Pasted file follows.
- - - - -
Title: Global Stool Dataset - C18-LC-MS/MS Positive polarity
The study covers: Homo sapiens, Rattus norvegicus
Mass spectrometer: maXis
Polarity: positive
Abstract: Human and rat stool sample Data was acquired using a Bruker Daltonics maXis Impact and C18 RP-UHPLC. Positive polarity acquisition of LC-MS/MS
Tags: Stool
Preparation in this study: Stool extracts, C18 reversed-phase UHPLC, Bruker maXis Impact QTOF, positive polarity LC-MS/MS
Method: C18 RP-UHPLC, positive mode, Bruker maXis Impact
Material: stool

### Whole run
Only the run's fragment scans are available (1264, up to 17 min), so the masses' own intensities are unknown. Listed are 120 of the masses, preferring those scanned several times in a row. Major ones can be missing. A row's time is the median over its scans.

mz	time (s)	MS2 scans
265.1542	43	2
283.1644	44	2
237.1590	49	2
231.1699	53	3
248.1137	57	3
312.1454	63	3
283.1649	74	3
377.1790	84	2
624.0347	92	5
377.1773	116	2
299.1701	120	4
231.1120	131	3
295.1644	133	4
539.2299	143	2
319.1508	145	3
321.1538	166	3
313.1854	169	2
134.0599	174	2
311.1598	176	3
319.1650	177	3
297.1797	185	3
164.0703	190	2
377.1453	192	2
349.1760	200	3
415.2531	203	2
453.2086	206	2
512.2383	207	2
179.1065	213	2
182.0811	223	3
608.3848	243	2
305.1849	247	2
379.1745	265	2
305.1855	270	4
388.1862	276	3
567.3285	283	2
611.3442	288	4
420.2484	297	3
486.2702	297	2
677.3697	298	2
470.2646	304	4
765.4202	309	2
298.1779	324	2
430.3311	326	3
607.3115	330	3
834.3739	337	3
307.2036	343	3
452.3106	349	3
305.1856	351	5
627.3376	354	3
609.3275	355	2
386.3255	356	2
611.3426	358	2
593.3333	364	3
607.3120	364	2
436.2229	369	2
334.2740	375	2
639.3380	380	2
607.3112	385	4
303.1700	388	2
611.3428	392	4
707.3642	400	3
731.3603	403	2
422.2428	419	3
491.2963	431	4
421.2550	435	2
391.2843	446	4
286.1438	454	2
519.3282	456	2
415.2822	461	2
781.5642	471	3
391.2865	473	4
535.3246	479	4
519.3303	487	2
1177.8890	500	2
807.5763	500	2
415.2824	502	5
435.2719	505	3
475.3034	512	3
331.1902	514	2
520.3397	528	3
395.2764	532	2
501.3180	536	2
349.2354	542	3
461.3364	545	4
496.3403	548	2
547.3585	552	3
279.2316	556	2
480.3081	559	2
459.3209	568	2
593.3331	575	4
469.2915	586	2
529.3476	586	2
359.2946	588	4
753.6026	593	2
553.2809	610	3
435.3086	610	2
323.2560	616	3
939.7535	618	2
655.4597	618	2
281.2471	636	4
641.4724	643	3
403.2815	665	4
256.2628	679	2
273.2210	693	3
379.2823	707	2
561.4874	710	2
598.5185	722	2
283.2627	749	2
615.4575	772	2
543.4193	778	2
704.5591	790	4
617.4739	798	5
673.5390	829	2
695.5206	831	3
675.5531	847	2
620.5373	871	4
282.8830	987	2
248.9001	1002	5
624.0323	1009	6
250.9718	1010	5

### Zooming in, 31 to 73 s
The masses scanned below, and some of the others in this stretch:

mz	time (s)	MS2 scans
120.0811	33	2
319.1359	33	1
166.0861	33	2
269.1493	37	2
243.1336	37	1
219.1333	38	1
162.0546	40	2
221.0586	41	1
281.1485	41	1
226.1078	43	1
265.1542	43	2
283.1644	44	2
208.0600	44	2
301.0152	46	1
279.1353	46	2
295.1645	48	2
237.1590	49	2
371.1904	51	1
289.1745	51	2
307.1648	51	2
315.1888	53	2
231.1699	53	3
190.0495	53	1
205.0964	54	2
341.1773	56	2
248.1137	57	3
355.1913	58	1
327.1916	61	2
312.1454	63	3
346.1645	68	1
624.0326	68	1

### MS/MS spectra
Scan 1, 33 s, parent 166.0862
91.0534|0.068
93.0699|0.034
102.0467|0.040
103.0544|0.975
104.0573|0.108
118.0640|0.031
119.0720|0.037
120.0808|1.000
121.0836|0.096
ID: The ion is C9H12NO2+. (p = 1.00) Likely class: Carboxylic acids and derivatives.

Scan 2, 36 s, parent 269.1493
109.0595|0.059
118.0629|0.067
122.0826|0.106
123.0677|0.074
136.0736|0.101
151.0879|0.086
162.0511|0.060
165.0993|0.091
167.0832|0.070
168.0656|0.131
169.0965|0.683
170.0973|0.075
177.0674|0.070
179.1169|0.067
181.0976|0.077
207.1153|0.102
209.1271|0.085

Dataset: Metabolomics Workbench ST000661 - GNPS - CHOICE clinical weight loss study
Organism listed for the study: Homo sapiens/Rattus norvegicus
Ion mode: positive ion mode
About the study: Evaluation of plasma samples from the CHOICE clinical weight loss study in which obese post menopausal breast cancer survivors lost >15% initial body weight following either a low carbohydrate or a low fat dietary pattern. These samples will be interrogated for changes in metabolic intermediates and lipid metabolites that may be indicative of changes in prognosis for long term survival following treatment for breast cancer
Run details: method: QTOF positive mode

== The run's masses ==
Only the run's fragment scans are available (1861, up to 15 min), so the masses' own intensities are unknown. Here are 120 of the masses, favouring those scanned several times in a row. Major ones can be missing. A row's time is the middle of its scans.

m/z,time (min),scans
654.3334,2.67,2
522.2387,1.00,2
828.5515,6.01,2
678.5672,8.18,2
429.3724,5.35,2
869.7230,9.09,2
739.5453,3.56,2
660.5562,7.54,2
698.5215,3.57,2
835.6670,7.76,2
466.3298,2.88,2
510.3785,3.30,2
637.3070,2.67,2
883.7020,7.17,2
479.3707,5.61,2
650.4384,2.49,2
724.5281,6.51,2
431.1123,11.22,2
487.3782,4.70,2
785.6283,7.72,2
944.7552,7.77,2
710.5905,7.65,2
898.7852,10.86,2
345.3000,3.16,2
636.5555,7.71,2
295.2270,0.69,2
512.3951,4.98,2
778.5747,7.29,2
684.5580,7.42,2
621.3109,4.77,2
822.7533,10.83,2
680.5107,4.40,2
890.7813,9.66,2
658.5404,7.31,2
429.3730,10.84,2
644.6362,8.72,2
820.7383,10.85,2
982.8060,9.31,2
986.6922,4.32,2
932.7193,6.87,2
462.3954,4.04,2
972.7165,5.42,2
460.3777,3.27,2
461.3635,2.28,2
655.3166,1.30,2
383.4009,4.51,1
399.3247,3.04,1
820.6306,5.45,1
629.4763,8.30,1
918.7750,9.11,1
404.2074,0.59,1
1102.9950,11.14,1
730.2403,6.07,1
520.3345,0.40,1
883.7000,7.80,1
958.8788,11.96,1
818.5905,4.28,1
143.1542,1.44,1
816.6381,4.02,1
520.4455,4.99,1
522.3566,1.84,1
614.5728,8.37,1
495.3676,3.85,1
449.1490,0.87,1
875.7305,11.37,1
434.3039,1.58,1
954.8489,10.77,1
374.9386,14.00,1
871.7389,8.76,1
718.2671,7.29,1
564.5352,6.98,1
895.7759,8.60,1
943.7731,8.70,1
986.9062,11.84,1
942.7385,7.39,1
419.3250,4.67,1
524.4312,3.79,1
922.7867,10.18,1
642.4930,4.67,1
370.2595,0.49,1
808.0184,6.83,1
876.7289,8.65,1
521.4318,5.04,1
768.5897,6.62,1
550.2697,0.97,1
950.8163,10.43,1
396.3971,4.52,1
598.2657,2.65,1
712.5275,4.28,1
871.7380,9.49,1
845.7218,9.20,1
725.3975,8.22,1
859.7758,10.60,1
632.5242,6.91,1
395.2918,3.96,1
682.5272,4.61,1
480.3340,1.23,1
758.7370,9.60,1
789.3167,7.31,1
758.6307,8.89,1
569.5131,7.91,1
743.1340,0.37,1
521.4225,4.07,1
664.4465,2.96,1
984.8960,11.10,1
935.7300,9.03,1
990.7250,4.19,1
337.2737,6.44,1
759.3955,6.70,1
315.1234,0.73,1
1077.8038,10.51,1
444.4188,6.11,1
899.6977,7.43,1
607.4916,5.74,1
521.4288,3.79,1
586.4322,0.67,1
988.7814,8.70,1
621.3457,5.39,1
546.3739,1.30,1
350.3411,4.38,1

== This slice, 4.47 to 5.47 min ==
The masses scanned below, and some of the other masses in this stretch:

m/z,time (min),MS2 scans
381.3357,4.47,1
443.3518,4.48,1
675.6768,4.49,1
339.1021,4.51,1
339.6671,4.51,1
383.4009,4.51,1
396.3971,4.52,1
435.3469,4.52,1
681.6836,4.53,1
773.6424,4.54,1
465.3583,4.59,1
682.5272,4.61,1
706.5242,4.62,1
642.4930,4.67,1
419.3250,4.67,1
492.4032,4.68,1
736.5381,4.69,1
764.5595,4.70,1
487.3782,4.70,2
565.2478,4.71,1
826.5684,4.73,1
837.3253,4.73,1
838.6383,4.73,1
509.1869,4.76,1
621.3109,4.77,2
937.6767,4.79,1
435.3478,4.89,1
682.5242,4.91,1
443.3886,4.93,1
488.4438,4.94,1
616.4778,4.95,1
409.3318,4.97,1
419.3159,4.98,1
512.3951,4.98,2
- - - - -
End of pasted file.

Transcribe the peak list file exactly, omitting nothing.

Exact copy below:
Title: Global Stool Dataset - C18-LC-MS/MS Positive polarity
The study covers: Homo sapiens, Rattus norvegicus
Mass spectrometer: maXis
Polarity: positive
Abstract: Human and rat stool sample Data was acquired using a Bruker Daltonics maXis Impact and C18 RP-UHPLC. Positive polarity acquisition of LC-MS/MS
Tags: Stool
Preparation in this study: Stool extracts, C18 reversed-phase UHPLC, Bruker maXis Impact QTOF, positive polarity LC-MS/MS
Method: C18 RP-UHPLC, positive mode, Bruker maXis Impact
Material: stool

### Whole run
Only the run's fragment scans are available (1264, up to 17 min), so the masses' own intensities are unknown. Listed are 120 of the masses, preferring those scanned several times in a row. Major ones can be missing. A row's time is the median over its scans.

mz	time (s)	MS2 scans
265.1542	43	2
283.1644	44	2
237.1590	49	2
231.1699	53	3
248.1137	57	3
312.1454	63	3
283.1649	74	3
377.1790	84	2
624.0347	92	5
377.1773	116	2
299.1701	120	4
231.1120	131	3
295.1644	133	4
539.2299	143	2
319.1508	145	3
321.1538	166	3
313.1854	169	2
134.0599	174	2
311.1598	176	3
319.1650	177	3
297.1797	185	3
164.0703	190	2
377.1453	192	2
349.1760	200	3
415.2531	203	2
453.2086	206	2
512.2383	207	2
179.1065	213	2
182.0811	223	3
608.3848	243	2
305.1849	247	2
379.1745	265	2
305.1855	270	4
388.1862	276	3
567.3285	283	2
611.3442	288	4
420.2484	297	3
486.2702	297	2
677.3697	298	2
470.2646	304	4
765.4202	309	2
298.1779	324	2
430.3311	326	3
607.3115	330	3
834.3739	337	3
307.2036	343	3
452.3106	349	3
305.1856	351	5
627.3376	354	3
609.3275	355	2
386.3255	356	2
611.3426	358	2
593.3333	364	3
607.3120	364	2
436.2229	369	2
334.2740	375	2
639.3380	380	2
607.3112	385	4
303.1700	388	2
611.3428	392	4
707.3642	400	3
731.3603	403	2
422.2428	419	3
491.2963	431	4
421.2550	435	2
391.2843	446	4
286.1438	454	2
519.3282	456	2
415.2822	461	2
781.5642	471	3
391.2865	473	4
535.3246	479	4
519.3303	487	2
1177.8890	500	2
807.5763	500	2
415.2824	502	5
435.2719	505	3
475.3034	512	3
331.1902	514	2
520.3397	528	3
395.2764	532	2
501.3180	536	2
349.2354	542	3
461.3364	545	4
496.3403	548	2
547.3585	552	3
279.2316	556	2
480.3081	559	2
459.3209	568	2
593.3331	575	4
469.2915	586	2
529.3476	586	2
359.2946	588	4
753.6026	593	2
553.2809	610	3
435.3086	610	2
323.2560	616	3
939.7535	618	2
655.4597	618	2
281.2471	636	4
641.4724	643	3
403.2815	665	4
256.2628	679	2
273.2210	693	3
379.2823	707	2
561.4874	710	2
598.5185	722	2
283.2627	749	2
615.4575	772	2
543.4193	778	2
704.5591	790	4
617.4739	798	5
673.5390	829	2
695.5206	831	3
675.5531	847	2
620.5373	871	4
282.8830	987	2
248.9001	1002	5
624.0323	1009	6
250.9718	1010	5

### Zooming in, 31 to 73 s
The masses scanned below, and some of the others in this stretch:

mz	time (s)	MS2 scans
120.0811	33	2
319.1359	33	1
166.0861	33	2
269.1493	37	2
243.1336	37	1
219.1333	38	1
162.0546	40	2
221.0586	41	1
281.1485	41	1
226.1078	43	1
265.1542	43	2
283.1644	44	2
208.0600	44	2
301.0152	46	1
279.1353	46	2
295.1645	48	2
237.1590	49	2
371.1904	51	1
289.1745	51	2
307.1648	51	2
315.1888	53	2
231.1699	53	3
190.0495	53	1
205.0964	54	2
341.1773	56	2
248.1137	57	3
355.1913	58	1
327.1916	61	2
312.1454	63	3
346.1645	68	1
624.0326	68	1

### MS/MS spectra
Scan 1, 33 s, parent 166.0862
91.0534|0.068
93.0699|0.034
102.0467|0.040
103.0544|0.975
104.0573|0.108
118.0640|0.031
119.0720|0.037
120.0808|1.000
121.0836|0.096
ID: The ion is C9H12NO2+. (p = 1.00) Likely class: Carboxylic acids and derivatives.

Scan 2, 36 s, parent 269.1493
109.0595|0.059
118.0629|0.067
122.0826|0.106
123.0677|0.074
136.0736|0.101
151.0879|0.086
162.0511|0.060
165.0993|0.091
167.0832|0.070
168.0656|0.131
169.0965|0.683
170.0973|0.075
177.0674|0.070
179.1169|0.067
181.0976|0.077
207.1153|0.102
209.1271|0.085

Dataset: Metabolomics Workbench ST000661 - GNPS - CHOICE clinical weight loss study
Organism listed for the study: Homo sapiens/Rattus norvegicus
Ion mode: positive ion mode
About the study: Evaluation of plasma samples from the CHOICE clinical weight loss study in which obese post menopausal breast cancer survivors lost >15% initial body weight following either a low carbohydrate or a low fat dietary pattern. These samples will be interrogated for changes in metabolic intermediates and lipid metabolites that may be indicative of changes in prognosis for long term survival following treatment for breast cancer
Run details: method: QTOF positive mode

== The run's masses ==
Only the run's fragment scans are available (1861, up to 15 min), so the masses' own intensities are unknown. Here are 120 of the masses, favouring those scanned several times in a row. Major ones can be missing. A row's time is the middle of its scans.

m/z,time (min),scans
654.3334,2.67,2
522.2387,1.00,2
828.5515,6.01,2
678.5672,8.18,2
429.3724,5.35,2
869.7230,9.09,2
739.5453,3.56,2
660.5562,7.54,2
698.5215,3.57,2
835.6670,7.76,2
466.3298,2.88,2
510.3785,3.30,2
637.3070,2.67,2
883.7020,7.17,2
479.3707,5.61,2
650.4384,2.49,2
724.5281,6.51,2
431.1123,11.22,2
487.3782,4.70,2
785.6283,7.72,2
944.7552,7.77,2
710.5905,7.65,2
898.7852,10.86,2
345.3000,3.16,2
636.5555,7.71,2
295.2270,0.69,2
512.3951,4.98,2
778.5747,7.29,2
684.5580,7.42,2
621.3109,4.77,2
822.7533,10.83,2
680.5107,4.40,2
890.7813,9.66,2
658.5404,7.31,2
429.3730,10.84,2
644.6362,8.72,2
820.7383,10.85,2
982.8060,9.31,2
986.6922,4.32,2
932.7193,6.87,2
462.3954,4.04,2
972.7165,5.42,2
460.3777,3.27,2
461.3635,2.28,2
655.3166,1.30,2
383.4009,4.51,1
399.3247,3.04,1
820.6306,5.45,1
629.4763,8.30,1
918.7750,9.11,1
404.2074,0.59,1
1102.9950,11.14,1
730.2403,6.07,1
520.3345,0.40,1
883.7000,7.80,1
958.8788,11.96,1
818.5905,4.28,1
143.1542,1.44,1
816.6381,4.02,1
520.4455,4.99,1
522.3566,1.84,1
614.5728,8.37,1
495.3676,3.85,1
449.1490,0.87,1
875.7305,11.37,1
434.3039,1.58,1
954.8489,10.77,1
374.9386,14.00,1
871.7389,8.76,1
718.2671,7.29,1
564.5352,6.98,1
895.7759,8.60,1
943.7731,8.70,1
986.9062,11.84,1
942.7385,7.39,1
419.3250,4.67,1
524.4312,3.79,1
922.7867,10.18,1
642.4930,4.67,1
370.2595,0.49,1
808.0184,6.83,1
876.7289,8.65,1
521.4318,5.04,1
768.5897,6.62,1
550.2697,0.97,1
950.8163,10.43,1
396.3971,4.52,1
598.2657,2.65,1
712.5275,4.28,1
871.7380,9.49,1
845.7218,9.20,1
725.3975,8.22,1
859.7758,10.60,1
632.5242,6.91,1
395.2918,3.96,1
682.5272,4.61,1
480.3340,1.23,1
758.7370,9.60,1
789.3167,7.31,1
758.6307,8.89,1
569.5131,7.91,1
743.1340,0.37,1
521.4225,4.07,1
664.4465,2.96,1
984.8960,11.10,1
935.7300,9.03,1
990.7250,4.19,1
337.2737,6.44,1
759.3955,6.70,1
315.1234,0.73,1
1077.8038,10.51,1
444.4188,6.11,1
899.6977,7.43,1
607.4916,5.74,1
521.4288,3.79,1
586.4322,0.67,1
988.7814,8.70,1
621.3457,5.39,1
546.3739,1.30,1
350.3411,4.38,1

== This slice, 4.47 to 5.47 min ==
The masses scanned below, and some of the other masses in this stretch:

m/z,time (min),MS2 scans
381.3357,4.47,1
443.3518,4.48,1
675.6768,4.49,1
339.1021,4.51,1
339.6671,4.51,1
383.4009,4.51,1
396.3971,4.52,1
435.3469,4.52,1
681.6836,4.53,1
773.6424,4.54,1
465.3583,4.59,1
682.5272,4.61,1
706.5242,4.62,1
642.4930,4.67,1
419.3250,4.67,1
492.4032,4.68,1
736.5381,4.69,1
764.5595,4.70,1
487.3782,4.70,2
565.2478,4.71,1
826.5684,4.73,1
837.3253,4.73,1
838.6383,4.73,1
509.1869,4.76,1
621.3109,4.77,2
937.6767,4.79,1
435.3478,4.89,1
682.5242,4.91,1
443.3886,4.93,1
488.4438,4.94,1
616.4778,4.95,1
409.3318,4.97,1
419.3159,4.98,1
512.3951,4.98,2